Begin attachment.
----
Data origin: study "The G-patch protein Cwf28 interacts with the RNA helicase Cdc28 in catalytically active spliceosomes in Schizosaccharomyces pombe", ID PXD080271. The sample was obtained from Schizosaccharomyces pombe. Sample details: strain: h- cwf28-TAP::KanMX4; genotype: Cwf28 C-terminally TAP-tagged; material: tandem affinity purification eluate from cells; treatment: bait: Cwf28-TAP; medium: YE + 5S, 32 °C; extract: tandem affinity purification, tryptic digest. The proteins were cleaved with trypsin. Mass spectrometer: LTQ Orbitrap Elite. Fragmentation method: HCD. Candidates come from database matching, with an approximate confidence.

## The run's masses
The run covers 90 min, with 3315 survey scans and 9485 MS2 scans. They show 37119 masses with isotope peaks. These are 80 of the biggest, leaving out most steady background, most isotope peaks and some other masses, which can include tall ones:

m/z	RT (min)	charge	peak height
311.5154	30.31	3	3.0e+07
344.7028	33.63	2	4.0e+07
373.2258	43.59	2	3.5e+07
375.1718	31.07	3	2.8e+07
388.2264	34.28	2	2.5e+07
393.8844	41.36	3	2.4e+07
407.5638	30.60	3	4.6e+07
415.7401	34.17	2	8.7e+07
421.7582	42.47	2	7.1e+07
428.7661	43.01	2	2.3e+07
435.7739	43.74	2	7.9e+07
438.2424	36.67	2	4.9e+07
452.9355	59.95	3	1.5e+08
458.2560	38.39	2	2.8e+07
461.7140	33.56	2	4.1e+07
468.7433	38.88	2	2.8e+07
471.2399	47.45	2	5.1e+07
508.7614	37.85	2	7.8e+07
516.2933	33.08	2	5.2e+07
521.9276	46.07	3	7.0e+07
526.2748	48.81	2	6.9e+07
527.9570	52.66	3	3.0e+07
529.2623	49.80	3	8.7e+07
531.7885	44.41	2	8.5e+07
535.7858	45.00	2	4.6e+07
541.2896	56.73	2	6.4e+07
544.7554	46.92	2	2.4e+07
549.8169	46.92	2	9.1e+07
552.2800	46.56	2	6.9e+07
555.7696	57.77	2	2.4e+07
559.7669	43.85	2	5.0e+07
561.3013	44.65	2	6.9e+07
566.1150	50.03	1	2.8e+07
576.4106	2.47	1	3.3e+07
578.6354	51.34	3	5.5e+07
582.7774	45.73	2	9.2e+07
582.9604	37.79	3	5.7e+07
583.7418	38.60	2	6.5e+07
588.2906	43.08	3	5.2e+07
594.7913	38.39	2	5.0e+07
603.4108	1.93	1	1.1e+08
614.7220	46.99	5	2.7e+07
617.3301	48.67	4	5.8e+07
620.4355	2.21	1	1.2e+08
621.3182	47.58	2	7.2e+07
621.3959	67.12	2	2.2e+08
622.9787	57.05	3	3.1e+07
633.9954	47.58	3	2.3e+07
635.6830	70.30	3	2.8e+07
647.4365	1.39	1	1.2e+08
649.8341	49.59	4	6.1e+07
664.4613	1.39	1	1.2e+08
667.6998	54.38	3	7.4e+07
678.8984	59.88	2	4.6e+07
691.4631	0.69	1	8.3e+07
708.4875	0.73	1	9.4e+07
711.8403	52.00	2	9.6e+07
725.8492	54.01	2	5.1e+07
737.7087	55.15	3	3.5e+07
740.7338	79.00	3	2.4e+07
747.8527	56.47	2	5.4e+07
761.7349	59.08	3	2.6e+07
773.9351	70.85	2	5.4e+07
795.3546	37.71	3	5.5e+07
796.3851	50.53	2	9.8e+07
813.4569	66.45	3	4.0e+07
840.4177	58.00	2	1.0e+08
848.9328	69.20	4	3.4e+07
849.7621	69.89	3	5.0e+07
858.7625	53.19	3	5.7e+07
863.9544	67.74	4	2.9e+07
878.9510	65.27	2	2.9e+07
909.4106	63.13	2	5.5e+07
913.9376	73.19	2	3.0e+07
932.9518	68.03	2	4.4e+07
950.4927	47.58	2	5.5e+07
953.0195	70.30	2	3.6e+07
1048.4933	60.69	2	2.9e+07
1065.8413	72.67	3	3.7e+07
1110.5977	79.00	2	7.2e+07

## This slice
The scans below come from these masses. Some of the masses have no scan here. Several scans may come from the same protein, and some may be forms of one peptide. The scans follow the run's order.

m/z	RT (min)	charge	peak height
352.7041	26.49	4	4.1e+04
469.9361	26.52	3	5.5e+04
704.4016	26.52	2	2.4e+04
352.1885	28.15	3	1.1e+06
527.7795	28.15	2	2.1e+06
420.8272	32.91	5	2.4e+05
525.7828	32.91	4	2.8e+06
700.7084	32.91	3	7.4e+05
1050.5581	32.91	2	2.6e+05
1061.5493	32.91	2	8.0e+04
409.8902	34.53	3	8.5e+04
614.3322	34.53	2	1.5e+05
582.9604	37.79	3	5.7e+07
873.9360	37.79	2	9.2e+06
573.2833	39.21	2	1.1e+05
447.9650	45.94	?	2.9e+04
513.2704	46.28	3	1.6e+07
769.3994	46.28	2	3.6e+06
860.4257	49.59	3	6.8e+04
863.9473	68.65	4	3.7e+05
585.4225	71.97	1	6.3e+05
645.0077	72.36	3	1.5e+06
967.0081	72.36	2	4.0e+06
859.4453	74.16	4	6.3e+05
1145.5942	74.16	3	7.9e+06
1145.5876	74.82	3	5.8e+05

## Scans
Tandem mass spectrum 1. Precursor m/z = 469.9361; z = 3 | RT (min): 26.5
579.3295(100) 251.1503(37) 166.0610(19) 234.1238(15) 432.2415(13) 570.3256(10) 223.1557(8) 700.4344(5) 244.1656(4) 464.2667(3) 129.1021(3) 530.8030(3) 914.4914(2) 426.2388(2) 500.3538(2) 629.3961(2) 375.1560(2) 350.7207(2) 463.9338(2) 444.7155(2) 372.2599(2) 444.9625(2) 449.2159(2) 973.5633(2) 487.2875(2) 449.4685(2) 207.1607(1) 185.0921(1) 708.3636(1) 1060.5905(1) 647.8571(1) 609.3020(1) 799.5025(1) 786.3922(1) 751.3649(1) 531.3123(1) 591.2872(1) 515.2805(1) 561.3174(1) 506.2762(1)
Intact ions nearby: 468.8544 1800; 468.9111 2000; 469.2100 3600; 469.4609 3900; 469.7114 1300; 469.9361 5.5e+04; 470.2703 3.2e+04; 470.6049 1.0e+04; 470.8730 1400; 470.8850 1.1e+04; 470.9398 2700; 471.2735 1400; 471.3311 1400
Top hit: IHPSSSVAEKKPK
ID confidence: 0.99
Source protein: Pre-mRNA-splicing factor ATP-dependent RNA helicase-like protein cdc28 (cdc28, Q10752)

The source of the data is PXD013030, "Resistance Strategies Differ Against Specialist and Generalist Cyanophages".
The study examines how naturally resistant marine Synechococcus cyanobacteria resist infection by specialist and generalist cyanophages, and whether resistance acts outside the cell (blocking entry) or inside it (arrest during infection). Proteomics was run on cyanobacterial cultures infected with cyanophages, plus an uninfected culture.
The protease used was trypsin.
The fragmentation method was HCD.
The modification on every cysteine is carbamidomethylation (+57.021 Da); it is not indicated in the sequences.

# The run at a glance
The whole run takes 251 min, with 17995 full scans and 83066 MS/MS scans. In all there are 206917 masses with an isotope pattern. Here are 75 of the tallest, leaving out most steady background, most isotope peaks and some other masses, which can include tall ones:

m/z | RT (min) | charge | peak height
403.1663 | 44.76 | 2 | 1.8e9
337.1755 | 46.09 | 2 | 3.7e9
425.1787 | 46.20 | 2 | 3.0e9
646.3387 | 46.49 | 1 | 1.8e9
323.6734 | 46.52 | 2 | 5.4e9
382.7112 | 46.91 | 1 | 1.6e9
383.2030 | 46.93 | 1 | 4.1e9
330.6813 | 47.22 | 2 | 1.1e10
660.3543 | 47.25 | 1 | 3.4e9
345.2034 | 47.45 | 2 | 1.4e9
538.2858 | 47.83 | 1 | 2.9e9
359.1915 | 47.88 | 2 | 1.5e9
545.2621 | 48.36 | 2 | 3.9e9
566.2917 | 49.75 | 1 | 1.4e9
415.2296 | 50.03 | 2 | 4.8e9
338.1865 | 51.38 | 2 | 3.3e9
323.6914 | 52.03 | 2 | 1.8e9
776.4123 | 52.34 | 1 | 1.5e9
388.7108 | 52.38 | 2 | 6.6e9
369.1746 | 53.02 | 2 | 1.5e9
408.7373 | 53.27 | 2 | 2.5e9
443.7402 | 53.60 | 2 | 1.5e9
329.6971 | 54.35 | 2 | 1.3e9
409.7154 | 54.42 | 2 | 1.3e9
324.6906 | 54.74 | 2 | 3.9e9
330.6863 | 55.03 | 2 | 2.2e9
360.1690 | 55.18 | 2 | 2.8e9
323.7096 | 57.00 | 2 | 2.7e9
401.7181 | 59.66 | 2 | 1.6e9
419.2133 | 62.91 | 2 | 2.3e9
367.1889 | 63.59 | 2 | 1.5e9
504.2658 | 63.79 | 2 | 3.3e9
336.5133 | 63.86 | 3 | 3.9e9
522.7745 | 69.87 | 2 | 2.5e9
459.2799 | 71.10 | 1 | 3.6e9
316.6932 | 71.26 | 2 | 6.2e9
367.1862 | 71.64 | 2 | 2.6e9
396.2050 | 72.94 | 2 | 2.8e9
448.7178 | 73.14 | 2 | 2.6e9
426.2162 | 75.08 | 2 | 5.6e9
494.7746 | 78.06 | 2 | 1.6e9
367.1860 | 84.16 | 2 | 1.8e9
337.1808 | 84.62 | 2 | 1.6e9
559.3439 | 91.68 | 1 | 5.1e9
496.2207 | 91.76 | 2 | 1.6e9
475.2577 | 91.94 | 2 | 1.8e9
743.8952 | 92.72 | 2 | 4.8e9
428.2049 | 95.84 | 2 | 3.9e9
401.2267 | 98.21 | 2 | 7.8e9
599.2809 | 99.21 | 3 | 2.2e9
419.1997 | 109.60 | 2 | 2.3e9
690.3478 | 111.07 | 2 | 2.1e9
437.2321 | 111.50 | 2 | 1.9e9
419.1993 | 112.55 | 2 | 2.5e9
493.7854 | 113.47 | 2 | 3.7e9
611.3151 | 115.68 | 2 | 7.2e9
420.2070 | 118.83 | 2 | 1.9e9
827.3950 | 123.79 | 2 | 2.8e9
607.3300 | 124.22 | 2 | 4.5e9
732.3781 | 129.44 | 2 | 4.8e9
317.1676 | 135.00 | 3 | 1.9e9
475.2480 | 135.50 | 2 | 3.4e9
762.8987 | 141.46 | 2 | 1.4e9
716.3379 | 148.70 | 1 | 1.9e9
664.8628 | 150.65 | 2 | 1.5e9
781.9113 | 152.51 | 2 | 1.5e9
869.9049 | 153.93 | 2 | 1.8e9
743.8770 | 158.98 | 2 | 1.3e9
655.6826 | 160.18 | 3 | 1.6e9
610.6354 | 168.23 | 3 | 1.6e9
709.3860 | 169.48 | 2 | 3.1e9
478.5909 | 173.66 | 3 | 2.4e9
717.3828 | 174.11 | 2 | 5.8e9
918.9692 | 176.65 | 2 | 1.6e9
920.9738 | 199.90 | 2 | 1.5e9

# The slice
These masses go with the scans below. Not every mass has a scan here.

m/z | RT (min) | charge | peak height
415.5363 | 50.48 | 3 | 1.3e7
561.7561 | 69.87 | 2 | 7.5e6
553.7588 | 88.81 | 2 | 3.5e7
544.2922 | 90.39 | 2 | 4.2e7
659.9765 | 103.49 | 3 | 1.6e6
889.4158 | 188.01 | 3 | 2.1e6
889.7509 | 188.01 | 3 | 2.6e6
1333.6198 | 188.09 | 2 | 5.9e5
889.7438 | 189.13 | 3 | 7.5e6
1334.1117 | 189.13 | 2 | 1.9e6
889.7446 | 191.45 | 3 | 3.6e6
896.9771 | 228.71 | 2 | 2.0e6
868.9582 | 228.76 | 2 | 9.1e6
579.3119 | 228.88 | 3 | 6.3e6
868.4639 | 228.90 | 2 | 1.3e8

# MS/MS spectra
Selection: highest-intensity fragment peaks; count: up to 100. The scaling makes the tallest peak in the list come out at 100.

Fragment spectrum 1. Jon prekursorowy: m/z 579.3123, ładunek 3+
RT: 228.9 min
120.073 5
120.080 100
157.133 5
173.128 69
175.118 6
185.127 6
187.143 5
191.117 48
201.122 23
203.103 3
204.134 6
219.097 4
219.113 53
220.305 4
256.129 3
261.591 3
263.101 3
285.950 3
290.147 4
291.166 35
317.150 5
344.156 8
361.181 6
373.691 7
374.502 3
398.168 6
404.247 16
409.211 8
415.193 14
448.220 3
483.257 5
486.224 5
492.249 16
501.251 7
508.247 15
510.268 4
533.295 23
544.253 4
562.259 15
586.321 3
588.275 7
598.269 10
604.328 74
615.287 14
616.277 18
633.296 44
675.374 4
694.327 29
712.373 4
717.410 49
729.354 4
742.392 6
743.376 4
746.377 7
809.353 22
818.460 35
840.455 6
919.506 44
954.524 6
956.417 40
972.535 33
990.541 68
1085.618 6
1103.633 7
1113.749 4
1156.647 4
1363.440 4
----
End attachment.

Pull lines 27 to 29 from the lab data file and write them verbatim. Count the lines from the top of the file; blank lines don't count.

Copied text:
529.2623	49.80	3	8.7e+07
531.7885	44.41	2	8.5e+07
535.7858	45.00	2	4.6e+07